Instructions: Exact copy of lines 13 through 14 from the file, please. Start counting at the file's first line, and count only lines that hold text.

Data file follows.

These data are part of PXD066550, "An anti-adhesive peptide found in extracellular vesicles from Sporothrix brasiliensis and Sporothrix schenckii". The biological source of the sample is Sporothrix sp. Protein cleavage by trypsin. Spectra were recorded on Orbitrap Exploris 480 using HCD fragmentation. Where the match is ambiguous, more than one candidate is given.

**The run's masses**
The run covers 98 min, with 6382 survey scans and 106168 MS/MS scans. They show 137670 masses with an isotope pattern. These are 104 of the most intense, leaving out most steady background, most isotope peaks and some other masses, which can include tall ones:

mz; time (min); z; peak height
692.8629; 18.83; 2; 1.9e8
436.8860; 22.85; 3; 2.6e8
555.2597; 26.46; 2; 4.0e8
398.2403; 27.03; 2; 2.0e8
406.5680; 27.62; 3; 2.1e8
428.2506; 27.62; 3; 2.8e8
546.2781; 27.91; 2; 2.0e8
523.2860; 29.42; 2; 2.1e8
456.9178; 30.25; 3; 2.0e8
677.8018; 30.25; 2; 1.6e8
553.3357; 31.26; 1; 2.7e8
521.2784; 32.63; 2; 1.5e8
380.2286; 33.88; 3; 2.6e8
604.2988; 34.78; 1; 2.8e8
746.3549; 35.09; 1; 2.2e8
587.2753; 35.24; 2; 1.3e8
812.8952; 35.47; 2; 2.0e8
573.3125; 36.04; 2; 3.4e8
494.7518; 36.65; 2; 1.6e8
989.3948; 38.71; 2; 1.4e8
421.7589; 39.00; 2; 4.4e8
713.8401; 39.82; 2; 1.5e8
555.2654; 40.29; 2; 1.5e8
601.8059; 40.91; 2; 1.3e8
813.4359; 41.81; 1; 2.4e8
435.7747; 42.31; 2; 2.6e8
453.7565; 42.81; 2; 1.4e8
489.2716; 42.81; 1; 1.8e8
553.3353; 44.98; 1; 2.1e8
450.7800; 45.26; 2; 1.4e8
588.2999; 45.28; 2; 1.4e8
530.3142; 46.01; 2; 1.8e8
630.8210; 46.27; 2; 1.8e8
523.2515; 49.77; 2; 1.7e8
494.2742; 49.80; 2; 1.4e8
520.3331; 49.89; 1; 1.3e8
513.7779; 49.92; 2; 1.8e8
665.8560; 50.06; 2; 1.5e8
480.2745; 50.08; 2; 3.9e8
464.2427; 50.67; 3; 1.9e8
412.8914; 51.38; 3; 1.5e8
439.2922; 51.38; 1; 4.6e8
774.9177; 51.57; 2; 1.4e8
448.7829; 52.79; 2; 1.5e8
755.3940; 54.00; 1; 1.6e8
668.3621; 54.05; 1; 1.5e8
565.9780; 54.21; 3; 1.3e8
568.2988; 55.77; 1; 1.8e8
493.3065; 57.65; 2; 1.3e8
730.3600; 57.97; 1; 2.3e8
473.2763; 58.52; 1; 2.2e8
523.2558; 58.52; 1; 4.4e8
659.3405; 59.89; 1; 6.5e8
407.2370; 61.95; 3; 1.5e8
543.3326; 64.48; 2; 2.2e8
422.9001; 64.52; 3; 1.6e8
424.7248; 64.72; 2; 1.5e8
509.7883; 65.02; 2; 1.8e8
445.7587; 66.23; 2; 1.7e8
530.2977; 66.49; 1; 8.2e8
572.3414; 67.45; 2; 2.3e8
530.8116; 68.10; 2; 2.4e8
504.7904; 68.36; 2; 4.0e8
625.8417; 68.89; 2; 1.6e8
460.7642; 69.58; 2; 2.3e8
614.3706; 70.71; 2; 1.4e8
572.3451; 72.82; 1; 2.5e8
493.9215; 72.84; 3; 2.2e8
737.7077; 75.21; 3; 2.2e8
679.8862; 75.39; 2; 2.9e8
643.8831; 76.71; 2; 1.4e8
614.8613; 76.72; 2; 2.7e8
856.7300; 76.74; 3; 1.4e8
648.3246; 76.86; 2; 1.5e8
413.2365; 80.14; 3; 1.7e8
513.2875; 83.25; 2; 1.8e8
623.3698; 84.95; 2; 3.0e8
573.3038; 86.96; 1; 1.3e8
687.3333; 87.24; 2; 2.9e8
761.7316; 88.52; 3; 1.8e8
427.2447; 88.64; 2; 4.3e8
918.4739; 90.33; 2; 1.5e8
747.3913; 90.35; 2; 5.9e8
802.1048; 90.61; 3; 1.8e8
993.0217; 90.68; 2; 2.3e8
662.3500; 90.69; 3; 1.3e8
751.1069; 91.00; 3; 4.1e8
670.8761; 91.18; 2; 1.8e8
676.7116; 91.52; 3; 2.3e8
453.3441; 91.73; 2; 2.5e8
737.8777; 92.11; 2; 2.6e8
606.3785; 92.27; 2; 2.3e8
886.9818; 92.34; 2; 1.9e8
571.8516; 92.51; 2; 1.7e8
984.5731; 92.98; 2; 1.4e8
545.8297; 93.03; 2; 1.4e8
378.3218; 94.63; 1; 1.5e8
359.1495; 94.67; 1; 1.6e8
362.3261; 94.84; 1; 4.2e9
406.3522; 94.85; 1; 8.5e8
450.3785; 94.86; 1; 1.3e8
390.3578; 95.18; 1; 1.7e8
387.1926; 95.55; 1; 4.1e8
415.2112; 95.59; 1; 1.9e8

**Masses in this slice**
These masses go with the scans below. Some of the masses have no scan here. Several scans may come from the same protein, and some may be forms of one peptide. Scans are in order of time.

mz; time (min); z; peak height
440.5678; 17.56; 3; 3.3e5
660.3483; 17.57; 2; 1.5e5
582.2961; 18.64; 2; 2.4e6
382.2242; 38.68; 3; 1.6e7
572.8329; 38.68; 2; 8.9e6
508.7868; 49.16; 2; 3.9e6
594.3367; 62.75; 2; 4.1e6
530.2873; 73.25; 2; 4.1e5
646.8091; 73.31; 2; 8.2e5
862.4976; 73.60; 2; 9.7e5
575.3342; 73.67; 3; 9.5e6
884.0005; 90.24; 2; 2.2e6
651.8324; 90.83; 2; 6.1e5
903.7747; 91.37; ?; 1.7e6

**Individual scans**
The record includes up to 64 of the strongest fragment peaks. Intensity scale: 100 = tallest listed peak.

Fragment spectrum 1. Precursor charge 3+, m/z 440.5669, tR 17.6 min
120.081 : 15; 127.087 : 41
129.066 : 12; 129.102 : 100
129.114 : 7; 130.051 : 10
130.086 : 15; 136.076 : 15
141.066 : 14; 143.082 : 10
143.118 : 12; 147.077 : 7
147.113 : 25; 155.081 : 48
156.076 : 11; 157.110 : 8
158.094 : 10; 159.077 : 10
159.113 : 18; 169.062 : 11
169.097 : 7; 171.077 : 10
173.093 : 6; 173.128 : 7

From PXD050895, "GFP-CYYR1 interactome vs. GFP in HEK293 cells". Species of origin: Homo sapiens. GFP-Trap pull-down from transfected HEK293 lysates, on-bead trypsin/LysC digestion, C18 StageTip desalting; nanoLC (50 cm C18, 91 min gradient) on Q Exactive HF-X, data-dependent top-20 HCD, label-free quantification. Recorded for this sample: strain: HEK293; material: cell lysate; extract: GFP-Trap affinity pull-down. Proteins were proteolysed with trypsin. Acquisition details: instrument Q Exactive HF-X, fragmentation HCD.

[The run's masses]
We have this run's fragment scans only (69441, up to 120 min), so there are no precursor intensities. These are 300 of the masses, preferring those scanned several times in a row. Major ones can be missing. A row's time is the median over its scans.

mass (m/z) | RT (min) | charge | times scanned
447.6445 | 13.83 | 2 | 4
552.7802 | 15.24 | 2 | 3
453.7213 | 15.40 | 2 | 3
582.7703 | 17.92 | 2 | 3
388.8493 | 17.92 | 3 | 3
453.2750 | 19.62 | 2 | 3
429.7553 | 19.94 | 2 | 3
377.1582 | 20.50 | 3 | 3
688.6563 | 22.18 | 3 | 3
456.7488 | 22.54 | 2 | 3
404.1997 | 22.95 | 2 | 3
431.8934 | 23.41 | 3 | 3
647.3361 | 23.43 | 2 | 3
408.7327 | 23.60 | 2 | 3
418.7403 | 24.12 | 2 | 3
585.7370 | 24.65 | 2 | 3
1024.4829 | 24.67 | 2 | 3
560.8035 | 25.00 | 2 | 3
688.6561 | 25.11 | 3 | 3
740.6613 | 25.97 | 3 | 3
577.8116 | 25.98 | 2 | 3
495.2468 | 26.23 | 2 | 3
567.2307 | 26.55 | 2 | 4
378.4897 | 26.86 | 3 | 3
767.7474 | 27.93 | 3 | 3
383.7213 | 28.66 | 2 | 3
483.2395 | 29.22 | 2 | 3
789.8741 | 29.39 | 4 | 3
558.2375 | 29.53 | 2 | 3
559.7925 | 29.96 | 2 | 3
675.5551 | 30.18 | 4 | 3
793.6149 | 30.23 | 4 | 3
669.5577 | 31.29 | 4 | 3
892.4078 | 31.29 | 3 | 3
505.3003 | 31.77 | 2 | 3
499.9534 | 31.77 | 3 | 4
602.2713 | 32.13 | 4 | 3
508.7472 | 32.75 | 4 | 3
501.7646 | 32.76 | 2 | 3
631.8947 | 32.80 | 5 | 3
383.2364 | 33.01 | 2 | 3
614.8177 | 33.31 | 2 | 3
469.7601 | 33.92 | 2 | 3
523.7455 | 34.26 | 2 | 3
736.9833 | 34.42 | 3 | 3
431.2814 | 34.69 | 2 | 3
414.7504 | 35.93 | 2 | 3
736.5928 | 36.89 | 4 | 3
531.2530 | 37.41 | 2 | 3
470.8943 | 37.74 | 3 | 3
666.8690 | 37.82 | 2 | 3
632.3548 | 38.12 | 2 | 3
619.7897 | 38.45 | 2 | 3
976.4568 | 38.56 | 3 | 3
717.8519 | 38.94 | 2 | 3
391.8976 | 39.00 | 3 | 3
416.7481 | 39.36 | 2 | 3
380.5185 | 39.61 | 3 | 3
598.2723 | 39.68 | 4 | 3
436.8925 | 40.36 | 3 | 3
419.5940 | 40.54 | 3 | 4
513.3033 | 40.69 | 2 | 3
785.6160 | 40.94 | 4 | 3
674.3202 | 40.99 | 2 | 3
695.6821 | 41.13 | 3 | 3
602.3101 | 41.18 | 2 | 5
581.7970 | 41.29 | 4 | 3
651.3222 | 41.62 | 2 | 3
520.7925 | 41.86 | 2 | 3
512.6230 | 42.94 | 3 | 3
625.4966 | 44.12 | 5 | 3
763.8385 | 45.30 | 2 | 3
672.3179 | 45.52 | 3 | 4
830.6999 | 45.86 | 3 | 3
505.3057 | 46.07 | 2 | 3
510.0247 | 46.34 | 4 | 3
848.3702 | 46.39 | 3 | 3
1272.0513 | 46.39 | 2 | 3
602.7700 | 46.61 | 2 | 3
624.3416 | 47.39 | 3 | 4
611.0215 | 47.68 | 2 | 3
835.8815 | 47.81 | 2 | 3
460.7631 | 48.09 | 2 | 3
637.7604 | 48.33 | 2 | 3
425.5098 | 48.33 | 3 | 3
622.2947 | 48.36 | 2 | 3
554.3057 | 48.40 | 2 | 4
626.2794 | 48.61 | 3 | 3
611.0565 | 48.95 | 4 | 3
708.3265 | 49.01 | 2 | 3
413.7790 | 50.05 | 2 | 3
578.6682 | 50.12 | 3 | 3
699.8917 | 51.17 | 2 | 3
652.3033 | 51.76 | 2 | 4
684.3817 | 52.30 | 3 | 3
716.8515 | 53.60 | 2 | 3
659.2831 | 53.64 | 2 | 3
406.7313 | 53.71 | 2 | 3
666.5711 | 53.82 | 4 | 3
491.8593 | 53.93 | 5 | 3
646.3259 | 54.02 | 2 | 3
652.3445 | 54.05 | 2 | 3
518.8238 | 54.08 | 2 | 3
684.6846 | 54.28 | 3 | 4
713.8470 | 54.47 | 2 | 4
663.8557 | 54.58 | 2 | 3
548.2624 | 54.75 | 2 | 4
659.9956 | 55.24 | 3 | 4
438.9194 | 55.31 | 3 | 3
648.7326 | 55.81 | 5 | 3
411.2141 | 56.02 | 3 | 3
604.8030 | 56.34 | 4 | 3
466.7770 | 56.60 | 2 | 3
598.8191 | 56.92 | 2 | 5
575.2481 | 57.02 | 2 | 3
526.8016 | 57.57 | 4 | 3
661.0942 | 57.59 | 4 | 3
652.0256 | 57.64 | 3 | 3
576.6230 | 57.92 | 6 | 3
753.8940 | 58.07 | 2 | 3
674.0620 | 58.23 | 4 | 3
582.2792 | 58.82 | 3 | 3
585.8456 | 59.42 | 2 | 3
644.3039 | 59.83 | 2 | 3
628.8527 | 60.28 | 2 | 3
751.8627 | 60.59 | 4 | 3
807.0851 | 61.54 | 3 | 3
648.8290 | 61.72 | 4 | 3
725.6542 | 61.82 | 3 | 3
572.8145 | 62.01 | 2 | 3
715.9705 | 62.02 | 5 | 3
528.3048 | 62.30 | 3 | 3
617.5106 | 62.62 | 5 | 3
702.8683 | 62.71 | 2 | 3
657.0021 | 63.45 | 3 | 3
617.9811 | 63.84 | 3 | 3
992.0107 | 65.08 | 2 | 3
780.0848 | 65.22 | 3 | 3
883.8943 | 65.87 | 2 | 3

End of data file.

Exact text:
456.9178; 30.25; 3; 2.0e8
677.8018; 30.25; 2; 1.6e8